Over the past decade, a great deal of research has been performed that concludes adult stem cells, progenitor cells, and their differentiated cell types are useful in regenerative therapies. However, the effectiveness and safety of such procedures when implemented within the human body is yet to be proven. Much clinical evaluation remains to explore the actual interactions of pluripotent stem cells within the physiological systems of the body. The Stem Cell and Regenerative Medicine Research Center (SCRMRC) of QBRI uses advanced technologies to support the establishment of translational research on pluripotent stem cells and tissue specific stem cells. The primary focus of the SCRMRC is to generate stem cell models for preclinical research on diabetes, cancer and neurodegenerative diseases.

The SCRMRC, as part of the QBRI, preforms translational research for the purpose of creating prospective human induced pluripotent stem cell models to study the effects of disease. They also design regenerative medicine techniques that incorporate pluripotent stem cells or adult stem cells. The SCRMRC cellular models used to identify and assess treatments for human diseases as well.

Dr. Haoudi stated that the first clinical trial for the treatment of diabetes with stem cells is expected to begin in six months at Hamad Hospital. He further added that the stem cell research was ongoing at both the clinical laboratories in Weill Cornell Medical College in Qatar and Qatar Science and Technology Park. The stem cell treatment will be the “first of its kind” in therapies for diabetes. He believes this research will lead the initiative for treatment of many other diseases with stem cells. Dr. Haoudi anticipates the developments of the QBRI to lead the way for treatments of rare diseases for people around the world at Hamad Hospital and the forthcoming Sidra Medical and Research Centre.”

Dr. Froguel and Dr. Nagy Habib, the scientific director of Stem Cell and Regenerative Medicine Research Centre, confirmed that the first priority of the stem cell research in Qatar was the treatment of diabetes and then cancer. Dr. Habib stated that a clinical trial protocol had been established in collaboration with Imperial College London. He also said that the QBRI scientists had convened with the Supreme Council of Health officials for ethics for approval of clinical trial in Doha. Dr. Habib remarked on the benefits of stem cell treatment, observing that they would eliminate the need for insulin injections commonly administered to diabetic patients. It would make medication obsolete as well. Stem cells used to treat diabetes can be acquired from the patient’s blood or from any external donor.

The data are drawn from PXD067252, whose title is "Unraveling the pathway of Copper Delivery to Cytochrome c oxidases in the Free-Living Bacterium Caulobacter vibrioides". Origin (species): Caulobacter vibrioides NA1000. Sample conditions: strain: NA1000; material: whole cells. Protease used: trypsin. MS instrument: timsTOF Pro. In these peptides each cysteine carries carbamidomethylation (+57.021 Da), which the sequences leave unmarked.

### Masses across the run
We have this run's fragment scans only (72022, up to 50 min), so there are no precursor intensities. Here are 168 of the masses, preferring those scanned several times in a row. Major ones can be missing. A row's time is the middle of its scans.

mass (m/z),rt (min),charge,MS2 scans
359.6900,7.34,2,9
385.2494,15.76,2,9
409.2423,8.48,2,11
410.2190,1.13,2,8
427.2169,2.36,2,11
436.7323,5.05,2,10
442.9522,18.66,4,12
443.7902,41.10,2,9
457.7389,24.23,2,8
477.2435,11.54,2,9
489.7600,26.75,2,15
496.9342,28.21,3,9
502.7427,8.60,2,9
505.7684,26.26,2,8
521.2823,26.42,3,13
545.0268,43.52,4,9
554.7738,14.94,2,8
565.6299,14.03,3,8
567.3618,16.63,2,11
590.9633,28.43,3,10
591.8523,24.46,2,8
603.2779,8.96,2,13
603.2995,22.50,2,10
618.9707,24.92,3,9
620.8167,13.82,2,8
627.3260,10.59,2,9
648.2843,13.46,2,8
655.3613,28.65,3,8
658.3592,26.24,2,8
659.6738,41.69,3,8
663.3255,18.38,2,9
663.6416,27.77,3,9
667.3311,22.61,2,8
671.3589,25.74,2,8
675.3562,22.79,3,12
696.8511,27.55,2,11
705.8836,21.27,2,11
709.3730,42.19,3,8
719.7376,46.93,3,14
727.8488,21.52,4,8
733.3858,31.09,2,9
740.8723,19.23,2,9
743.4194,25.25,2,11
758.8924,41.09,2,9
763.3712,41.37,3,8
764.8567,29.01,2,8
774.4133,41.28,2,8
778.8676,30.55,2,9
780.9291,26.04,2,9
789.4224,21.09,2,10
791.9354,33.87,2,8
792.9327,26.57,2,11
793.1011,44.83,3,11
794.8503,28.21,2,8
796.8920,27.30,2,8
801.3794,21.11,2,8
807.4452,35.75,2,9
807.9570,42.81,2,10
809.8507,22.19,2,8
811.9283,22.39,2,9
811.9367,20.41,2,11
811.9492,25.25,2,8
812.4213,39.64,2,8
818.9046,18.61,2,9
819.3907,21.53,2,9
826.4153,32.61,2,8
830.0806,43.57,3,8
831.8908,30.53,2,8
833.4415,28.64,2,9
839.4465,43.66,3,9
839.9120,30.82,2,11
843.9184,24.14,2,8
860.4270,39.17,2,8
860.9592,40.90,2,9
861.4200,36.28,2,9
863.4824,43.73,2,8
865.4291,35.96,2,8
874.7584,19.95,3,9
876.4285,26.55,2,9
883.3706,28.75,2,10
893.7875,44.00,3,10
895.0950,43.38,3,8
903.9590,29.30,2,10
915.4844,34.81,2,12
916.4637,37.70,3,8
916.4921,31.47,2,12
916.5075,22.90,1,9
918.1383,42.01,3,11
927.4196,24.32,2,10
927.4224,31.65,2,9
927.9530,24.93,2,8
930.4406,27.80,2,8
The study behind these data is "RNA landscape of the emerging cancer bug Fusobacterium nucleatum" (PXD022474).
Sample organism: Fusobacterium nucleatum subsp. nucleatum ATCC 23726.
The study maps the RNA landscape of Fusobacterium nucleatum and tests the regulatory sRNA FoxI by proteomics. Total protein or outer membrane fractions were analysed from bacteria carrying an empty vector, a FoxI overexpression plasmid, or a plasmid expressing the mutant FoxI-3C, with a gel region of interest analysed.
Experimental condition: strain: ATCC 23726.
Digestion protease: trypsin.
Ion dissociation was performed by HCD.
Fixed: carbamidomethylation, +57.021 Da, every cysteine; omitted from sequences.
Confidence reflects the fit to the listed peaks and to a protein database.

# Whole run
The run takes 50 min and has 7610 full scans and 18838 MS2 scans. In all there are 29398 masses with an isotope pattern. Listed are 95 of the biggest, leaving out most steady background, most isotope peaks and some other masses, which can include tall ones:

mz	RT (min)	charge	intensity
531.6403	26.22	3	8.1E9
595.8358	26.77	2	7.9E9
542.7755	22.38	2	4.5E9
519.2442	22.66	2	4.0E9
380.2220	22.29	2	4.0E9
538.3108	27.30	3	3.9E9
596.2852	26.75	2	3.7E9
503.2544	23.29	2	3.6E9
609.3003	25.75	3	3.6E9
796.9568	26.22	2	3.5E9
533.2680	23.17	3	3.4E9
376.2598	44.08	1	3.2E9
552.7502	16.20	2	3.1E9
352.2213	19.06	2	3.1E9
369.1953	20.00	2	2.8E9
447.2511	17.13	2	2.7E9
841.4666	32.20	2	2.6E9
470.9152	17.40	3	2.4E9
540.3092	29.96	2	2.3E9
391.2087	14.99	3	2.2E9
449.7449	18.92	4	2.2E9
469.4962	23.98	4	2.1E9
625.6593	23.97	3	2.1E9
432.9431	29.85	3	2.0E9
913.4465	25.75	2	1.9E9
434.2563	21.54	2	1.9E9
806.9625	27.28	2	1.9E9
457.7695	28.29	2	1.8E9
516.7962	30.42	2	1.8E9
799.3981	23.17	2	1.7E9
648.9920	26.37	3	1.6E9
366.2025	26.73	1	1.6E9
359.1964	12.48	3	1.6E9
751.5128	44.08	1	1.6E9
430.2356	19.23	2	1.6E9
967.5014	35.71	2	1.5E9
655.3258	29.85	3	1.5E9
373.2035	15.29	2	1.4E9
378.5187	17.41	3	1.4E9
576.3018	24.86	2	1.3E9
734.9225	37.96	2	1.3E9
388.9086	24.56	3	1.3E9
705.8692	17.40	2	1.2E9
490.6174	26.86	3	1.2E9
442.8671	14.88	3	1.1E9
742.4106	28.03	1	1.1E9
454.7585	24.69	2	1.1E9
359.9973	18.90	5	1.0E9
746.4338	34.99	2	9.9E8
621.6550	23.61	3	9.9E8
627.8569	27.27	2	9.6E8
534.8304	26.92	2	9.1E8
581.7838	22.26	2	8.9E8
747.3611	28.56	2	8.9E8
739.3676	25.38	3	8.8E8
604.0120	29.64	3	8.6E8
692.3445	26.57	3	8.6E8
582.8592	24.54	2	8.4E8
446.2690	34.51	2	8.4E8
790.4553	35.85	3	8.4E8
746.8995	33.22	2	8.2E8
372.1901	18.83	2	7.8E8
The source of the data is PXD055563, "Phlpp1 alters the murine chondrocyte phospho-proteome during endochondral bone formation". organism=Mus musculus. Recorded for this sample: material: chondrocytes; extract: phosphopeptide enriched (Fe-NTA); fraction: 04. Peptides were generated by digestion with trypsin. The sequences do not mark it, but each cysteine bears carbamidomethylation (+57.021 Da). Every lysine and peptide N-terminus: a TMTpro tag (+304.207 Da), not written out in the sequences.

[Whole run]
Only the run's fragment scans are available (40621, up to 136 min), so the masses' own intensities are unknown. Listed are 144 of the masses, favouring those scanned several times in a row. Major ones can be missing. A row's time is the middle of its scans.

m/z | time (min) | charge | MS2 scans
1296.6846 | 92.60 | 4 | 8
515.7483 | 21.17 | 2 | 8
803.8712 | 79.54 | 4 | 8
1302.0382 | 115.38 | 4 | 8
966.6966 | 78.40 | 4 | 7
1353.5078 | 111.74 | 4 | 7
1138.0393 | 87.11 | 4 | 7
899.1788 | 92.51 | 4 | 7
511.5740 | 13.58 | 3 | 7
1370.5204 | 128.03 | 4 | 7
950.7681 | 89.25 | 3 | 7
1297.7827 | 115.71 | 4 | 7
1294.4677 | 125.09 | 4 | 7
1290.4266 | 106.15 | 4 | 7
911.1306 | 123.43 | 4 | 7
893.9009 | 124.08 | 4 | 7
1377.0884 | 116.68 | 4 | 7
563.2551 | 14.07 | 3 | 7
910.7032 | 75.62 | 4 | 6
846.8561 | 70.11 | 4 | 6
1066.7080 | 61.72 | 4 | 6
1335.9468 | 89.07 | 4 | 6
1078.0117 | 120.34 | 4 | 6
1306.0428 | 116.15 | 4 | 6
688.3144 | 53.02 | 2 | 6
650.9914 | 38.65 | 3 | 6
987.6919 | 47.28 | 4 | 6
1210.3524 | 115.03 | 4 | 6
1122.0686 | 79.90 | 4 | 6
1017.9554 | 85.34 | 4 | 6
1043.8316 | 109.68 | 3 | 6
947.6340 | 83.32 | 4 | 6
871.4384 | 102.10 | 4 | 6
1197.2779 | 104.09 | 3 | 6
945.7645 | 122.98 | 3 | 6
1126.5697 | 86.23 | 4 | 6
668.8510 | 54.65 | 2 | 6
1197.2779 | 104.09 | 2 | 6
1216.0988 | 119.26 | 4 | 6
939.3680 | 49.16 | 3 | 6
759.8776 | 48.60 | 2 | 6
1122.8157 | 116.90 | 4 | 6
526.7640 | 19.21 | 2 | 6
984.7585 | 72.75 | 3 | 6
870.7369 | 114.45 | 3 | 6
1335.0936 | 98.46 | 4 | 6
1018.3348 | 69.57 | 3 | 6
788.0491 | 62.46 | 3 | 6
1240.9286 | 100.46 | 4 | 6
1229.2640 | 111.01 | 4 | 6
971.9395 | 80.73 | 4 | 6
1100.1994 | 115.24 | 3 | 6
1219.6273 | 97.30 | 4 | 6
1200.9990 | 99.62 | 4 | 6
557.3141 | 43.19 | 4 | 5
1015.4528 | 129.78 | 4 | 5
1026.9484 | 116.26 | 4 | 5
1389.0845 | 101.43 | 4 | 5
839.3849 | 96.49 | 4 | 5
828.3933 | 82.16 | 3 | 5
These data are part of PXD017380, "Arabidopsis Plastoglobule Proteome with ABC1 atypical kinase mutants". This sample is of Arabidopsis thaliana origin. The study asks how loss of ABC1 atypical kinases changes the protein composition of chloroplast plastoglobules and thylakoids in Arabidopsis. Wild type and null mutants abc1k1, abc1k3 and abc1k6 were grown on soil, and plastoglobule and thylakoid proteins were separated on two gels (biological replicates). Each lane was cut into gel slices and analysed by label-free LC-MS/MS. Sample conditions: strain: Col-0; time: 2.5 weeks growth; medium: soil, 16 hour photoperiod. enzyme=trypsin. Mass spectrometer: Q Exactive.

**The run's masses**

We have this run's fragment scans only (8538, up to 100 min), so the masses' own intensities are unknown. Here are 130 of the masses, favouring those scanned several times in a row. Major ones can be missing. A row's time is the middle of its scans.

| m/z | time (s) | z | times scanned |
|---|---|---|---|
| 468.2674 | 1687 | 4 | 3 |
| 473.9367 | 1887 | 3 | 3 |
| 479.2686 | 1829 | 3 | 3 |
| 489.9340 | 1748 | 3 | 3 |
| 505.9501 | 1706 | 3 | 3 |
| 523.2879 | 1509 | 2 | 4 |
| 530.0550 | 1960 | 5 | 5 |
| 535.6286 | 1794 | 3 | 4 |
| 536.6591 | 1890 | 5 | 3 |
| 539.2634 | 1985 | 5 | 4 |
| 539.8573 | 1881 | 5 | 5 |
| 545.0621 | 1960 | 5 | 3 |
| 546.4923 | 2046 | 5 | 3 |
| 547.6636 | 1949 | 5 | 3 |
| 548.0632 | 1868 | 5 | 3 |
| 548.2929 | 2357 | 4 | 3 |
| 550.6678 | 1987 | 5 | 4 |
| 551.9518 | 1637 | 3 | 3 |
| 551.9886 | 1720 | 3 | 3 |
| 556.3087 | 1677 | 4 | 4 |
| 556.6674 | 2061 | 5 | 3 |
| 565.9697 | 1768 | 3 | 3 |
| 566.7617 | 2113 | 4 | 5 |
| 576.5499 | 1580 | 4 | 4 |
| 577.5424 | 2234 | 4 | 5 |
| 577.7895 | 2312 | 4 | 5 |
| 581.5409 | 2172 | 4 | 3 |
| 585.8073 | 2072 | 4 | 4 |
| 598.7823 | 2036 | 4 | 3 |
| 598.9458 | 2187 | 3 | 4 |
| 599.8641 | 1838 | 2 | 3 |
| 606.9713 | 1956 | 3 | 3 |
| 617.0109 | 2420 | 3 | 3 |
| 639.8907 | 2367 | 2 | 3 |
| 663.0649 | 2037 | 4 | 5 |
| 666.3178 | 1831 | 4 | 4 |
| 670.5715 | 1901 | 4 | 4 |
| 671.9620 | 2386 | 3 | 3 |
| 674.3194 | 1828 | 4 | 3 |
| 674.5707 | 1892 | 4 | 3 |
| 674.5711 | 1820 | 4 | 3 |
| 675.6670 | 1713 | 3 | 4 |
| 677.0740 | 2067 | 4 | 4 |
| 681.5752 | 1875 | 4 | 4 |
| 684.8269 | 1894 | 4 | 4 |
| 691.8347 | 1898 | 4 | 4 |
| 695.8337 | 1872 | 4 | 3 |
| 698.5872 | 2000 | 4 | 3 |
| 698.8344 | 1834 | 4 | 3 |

Dr. Froguel’s work is primarily focused on genetic testing of younger patients in Qatar who suffer from obesity and diabetes. He stated that successful genetic testing for diabetes would enable patients to be cured of diabetes, eliminating the need for Accu-Chek test strips and other diabetic supplies. An inexpensive method of screening genes has been developed, and Dr. Froguel said he expects that it will be implemented within the next three months. Dr. Habib hopes that stem cell treatments for diabetes will be available for patients at Qatari hospitals within the next two years. He stated that at present, stem cell treatments only lasted six months. Researchers continue efforts to increase their longevity. Dr. Habib said their goal is for the stem cells to last a year or longer. Stem cells have the potential to treat many diseases. They can be deposited in essentially any part of the body to meet a variety of needs.